In order to protect the notional ‘thing-in-itself’ material systems as foundational in quantum theory, those who sought to do this supported an interpretation of quantum physics in terms of ‘probabilities’.   Imagine that you were trying to ‘tie down’, at the same time, both the ‘position’ and the ‘movement’ of a particle.  Imagine, further, that the particle was a ball bearing in the space on the surface of a giant ball bearing that a bunch of ball bearings were rolling around on.  This is like the example of the vehicles in the flow of the freeway.  For the participants inside this continually transforming configuration, the configuration  is what gives ‘location’ and in order to measure the movement of an individual participant it has to be relative to the transforming relational configuration.  If we ‘freeze-frame’ the configuration we can get the ‘location’ of the individual participant.  And if we unfreeze the configuration we can see the individual participant in motion, but there is no way to, at the same time, both ‘freeze’ and ‘unfreeze’ the configuration.  This is Heisenberg’s ‘uncertainty principle’.  That we ‘bump into it’ suggests that the space we live in is ‘relational’ so that the notion of ‘individual motion’ is a non-starter.


To get a better feel for what is ‘going on here’, if one views the video-clip of the ‘Atlantic Hurricanes: 2008 Season’ one sees different, individual hurricanes ‘forming’ and ‘moving’.   We can watch the hurricanes move relative to the frame of the video-screen, but if there were no fixed reference frames, we would have to see the movement of the hurricane relative to the configuration of the relational [fluid-flow] space it is included in, which is continually [relationally] transforming.  The notions of ‘where IT is’ and ‘ITS motion’ collapse, because the implied notion of its ‘thing-in-itself’- as a being’- collapses.  What we are looking at is the ‘coincidentia oppositorum’ of ‘dynamic figure’ in ‘dynamic ground’ as given by Mach’s principle; “the dynamics of the habitat are conditioning the dynamics of the inhabitants at the same time as the dynamics of the inhabitants are conditioning the dynamics of the habitat.”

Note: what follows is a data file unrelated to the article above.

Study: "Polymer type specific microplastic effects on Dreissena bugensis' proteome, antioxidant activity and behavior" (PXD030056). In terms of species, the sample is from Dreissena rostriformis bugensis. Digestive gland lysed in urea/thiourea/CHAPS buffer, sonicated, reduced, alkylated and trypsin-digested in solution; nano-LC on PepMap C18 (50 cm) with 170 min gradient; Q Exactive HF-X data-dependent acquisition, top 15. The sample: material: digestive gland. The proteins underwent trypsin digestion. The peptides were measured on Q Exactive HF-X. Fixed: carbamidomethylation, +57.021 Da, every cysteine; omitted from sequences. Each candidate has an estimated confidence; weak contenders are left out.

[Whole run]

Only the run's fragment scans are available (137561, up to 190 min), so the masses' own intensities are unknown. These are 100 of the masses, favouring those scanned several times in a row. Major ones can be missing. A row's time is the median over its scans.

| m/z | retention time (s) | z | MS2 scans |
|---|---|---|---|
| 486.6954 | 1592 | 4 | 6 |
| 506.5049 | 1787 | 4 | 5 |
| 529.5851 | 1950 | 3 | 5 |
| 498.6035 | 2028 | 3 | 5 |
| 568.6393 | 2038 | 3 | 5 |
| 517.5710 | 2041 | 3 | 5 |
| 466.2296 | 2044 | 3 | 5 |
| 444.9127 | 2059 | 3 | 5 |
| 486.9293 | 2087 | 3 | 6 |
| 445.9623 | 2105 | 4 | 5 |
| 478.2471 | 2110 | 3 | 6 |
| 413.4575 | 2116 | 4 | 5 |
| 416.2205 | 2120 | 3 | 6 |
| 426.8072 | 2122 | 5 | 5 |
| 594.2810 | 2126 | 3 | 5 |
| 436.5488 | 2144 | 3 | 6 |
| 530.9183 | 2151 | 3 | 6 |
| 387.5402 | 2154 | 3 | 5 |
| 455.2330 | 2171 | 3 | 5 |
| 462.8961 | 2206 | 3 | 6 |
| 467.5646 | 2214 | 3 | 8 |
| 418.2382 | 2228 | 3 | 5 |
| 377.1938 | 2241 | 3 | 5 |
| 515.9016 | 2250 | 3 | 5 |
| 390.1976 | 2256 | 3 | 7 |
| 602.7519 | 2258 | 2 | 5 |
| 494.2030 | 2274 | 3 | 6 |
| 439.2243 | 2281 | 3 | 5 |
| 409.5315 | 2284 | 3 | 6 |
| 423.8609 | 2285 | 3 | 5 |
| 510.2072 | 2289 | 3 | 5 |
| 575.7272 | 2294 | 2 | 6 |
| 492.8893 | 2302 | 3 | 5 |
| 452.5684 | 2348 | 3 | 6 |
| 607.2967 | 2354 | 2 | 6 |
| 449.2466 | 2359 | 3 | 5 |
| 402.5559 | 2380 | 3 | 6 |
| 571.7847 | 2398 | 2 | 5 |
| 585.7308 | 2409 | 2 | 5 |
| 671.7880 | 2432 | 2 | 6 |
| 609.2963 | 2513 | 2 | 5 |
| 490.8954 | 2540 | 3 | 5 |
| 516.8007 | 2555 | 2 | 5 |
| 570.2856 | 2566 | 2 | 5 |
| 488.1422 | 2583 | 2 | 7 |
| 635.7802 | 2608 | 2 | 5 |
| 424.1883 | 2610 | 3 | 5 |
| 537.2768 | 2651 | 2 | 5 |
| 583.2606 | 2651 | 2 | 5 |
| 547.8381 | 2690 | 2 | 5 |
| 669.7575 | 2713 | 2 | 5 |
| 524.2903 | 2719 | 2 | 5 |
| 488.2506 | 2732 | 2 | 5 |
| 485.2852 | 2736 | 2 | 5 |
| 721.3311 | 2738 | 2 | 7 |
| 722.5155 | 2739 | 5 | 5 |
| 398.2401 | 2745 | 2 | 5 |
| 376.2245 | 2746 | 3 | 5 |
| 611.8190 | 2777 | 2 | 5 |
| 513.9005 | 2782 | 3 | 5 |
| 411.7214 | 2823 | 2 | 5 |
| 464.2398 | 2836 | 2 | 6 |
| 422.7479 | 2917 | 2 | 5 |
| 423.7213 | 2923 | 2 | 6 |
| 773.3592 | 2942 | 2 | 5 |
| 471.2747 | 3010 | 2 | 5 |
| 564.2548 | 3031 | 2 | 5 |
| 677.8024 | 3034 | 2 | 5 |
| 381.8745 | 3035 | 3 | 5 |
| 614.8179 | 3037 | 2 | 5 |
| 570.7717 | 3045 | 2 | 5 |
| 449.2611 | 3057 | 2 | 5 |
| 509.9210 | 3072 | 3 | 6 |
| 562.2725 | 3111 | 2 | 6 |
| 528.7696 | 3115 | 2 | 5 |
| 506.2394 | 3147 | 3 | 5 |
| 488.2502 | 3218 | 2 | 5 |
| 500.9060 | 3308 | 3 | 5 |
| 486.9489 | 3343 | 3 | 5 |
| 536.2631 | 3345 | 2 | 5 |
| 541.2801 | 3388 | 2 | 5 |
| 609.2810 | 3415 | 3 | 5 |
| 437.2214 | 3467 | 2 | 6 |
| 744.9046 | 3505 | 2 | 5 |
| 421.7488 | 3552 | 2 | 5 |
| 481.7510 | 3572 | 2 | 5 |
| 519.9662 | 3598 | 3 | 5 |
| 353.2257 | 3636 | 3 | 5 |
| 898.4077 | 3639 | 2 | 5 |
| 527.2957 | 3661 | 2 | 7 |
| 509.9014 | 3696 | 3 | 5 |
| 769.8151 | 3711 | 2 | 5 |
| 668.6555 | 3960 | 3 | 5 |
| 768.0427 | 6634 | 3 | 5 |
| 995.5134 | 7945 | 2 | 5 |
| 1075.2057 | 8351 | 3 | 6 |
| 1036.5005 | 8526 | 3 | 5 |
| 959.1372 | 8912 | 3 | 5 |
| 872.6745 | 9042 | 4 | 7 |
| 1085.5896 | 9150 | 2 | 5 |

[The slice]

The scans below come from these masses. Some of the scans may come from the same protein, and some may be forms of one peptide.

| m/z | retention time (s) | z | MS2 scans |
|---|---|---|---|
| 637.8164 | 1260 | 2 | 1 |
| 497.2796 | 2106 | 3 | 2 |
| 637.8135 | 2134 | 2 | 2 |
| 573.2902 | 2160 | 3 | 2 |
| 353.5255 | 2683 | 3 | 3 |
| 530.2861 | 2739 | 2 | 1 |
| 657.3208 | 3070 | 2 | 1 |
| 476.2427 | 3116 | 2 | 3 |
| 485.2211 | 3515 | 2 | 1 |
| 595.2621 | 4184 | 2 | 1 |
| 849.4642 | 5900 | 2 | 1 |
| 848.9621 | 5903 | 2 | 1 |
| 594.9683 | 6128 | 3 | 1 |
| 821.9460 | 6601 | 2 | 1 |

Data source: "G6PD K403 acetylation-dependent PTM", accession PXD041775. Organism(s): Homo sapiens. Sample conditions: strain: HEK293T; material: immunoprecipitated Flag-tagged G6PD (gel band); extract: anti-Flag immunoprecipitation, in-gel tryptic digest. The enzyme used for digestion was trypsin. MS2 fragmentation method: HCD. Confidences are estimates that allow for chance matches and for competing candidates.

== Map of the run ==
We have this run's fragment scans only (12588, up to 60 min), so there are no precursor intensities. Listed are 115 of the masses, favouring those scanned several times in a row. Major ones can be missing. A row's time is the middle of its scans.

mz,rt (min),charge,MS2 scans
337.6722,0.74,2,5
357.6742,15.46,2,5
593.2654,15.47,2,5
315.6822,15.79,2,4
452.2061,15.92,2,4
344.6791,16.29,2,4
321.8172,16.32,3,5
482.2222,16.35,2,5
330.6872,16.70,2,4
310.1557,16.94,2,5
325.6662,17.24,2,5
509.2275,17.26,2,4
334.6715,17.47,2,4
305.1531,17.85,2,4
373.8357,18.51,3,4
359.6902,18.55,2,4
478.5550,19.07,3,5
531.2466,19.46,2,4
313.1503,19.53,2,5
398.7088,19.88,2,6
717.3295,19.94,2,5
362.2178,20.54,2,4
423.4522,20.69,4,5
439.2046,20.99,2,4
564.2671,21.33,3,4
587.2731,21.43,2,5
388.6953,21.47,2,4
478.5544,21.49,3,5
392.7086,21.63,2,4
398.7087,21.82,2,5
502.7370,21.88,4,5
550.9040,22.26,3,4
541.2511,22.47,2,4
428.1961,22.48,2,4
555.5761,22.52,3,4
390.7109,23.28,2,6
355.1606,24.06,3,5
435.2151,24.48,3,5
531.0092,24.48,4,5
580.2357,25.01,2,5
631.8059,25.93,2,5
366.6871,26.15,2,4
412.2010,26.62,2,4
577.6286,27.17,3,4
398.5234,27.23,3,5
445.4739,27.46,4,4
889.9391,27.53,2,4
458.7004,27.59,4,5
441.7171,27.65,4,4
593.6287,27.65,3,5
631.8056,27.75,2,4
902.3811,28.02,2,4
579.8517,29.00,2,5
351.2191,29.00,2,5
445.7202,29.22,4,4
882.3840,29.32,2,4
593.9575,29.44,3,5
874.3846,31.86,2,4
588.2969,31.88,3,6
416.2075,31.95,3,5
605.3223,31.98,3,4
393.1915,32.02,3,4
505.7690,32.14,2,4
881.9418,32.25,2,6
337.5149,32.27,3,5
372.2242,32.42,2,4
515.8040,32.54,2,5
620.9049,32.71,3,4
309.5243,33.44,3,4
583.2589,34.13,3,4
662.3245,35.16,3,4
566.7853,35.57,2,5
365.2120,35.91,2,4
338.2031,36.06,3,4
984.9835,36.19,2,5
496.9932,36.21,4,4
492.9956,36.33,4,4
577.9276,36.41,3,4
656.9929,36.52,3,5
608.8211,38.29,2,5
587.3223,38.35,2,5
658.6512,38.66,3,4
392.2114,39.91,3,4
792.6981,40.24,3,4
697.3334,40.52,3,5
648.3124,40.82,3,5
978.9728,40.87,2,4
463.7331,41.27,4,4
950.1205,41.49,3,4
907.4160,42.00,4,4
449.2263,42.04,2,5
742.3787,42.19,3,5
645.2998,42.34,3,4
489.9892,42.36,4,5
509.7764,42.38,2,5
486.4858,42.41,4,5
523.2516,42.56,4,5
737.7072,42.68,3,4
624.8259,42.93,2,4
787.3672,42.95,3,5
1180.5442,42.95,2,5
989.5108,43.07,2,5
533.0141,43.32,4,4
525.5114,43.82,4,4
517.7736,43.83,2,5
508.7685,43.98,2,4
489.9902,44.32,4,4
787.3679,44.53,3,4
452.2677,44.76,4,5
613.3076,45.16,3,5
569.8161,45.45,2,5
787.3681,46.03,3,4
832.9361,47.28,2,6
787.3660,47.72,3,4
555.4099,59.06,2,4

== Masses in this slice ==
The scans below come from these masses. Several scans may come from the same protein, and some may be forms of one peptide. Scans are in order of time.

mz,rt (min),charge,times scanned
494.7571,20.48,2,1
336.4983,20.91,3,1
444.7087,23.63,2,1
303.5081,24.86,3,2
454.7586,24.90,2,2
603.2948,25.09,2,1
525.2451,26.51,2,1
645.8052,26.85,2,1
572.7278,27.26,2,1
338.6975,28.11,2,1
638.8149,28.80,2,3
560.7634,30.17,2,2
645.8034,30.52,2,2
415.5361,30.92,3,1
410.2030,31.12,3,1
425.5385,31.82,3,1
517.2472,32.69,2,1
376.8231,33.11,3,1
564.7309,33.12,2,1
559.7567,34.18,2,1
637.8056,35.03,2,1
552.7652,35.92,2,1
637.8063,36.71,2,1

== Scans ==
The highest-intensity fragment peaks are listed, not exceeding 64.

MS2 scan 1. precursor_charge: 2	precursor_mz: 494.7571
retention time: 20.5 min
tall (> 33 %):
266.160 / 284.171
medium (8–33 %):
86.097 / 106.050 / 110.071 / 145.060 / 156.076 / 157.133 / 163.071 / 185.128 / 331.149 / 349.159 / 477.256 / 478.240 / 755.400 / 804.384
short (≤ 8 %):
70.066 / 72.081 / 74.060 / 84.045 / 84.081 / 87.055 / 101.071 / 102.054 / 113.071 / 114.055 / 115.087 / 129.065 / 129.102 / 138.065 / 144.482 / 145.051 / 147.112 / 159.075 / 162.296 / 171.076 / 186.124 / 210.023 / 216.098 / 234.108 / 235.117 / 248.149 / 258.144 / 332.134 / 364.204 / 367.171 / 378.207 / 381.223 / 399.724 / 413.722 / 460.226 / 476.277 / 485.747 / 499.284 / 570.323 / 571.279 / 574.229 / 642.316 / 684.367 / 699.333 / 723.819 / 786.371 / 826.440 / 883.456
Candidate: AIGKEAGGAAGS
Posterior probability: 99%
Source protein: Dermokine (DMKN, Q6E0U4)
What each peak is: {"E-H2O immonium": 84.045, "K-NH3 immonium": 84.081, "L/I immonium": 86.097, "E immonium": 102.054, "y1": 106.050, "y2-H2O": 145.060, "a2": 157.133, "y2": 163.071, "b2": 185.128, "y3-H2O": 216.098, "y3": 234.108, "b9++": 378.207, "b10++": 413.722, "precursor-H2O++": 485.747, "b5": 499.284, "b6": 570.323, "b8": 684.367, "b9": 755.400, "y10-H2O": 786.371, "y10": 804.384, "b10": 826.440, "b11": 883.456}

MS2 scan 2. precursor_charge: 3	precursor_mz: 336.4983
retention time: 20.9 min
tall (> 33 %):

This is why Schroedinger compares this physical phenomenological paradox with ancient Vedic belief in his essay ‘What is life?’.   Where Schroedinger ‘is going’ with this, is that, if we consider ourselves to be a hurricane in the flow, then since we know that we, ourselves are directing the behaviour of our bodies, this ‘we’ that is doing the directing must be ‘Mach’s All’, the entirety of the continually transforming relational space.  In Schroedinger’s words;


“…let us see whether we cannot draw the correct, non-contradictory conclusion from the following two premises:

(i) My body functions as a pure mechanism according to the Laws of Nature.

(ii) Yet I know, by incontrovertible direct experience, that I am directing its motions, of which I foresee the effects, that may be fateful and all-important, in which case I feel and take full responsibility for them.

The only possible inference from these two facts is, I think, that I — I in the widest meaning of the word, that is to say, every conscious mind that has ever said or felt ‘I’ — am the person, if any, who controls the ‘motion of the atoms’ according to the Laws of Nature. Within a cultural milieu (Kulturkreis) where certain conceptions (which once had or still have a wider meaning amongst other peoples) have been limited and specialized, it is daring to give to this conclusion the simple wording that it requires. In Christian terminology to say: ‘Hence I am God Almighty’ sounds both blasphemous and lunatic. But please disregard these connotations for the moment and consider whether the above inference is not the closest a biologist can get to proving God and immortality at one stroke.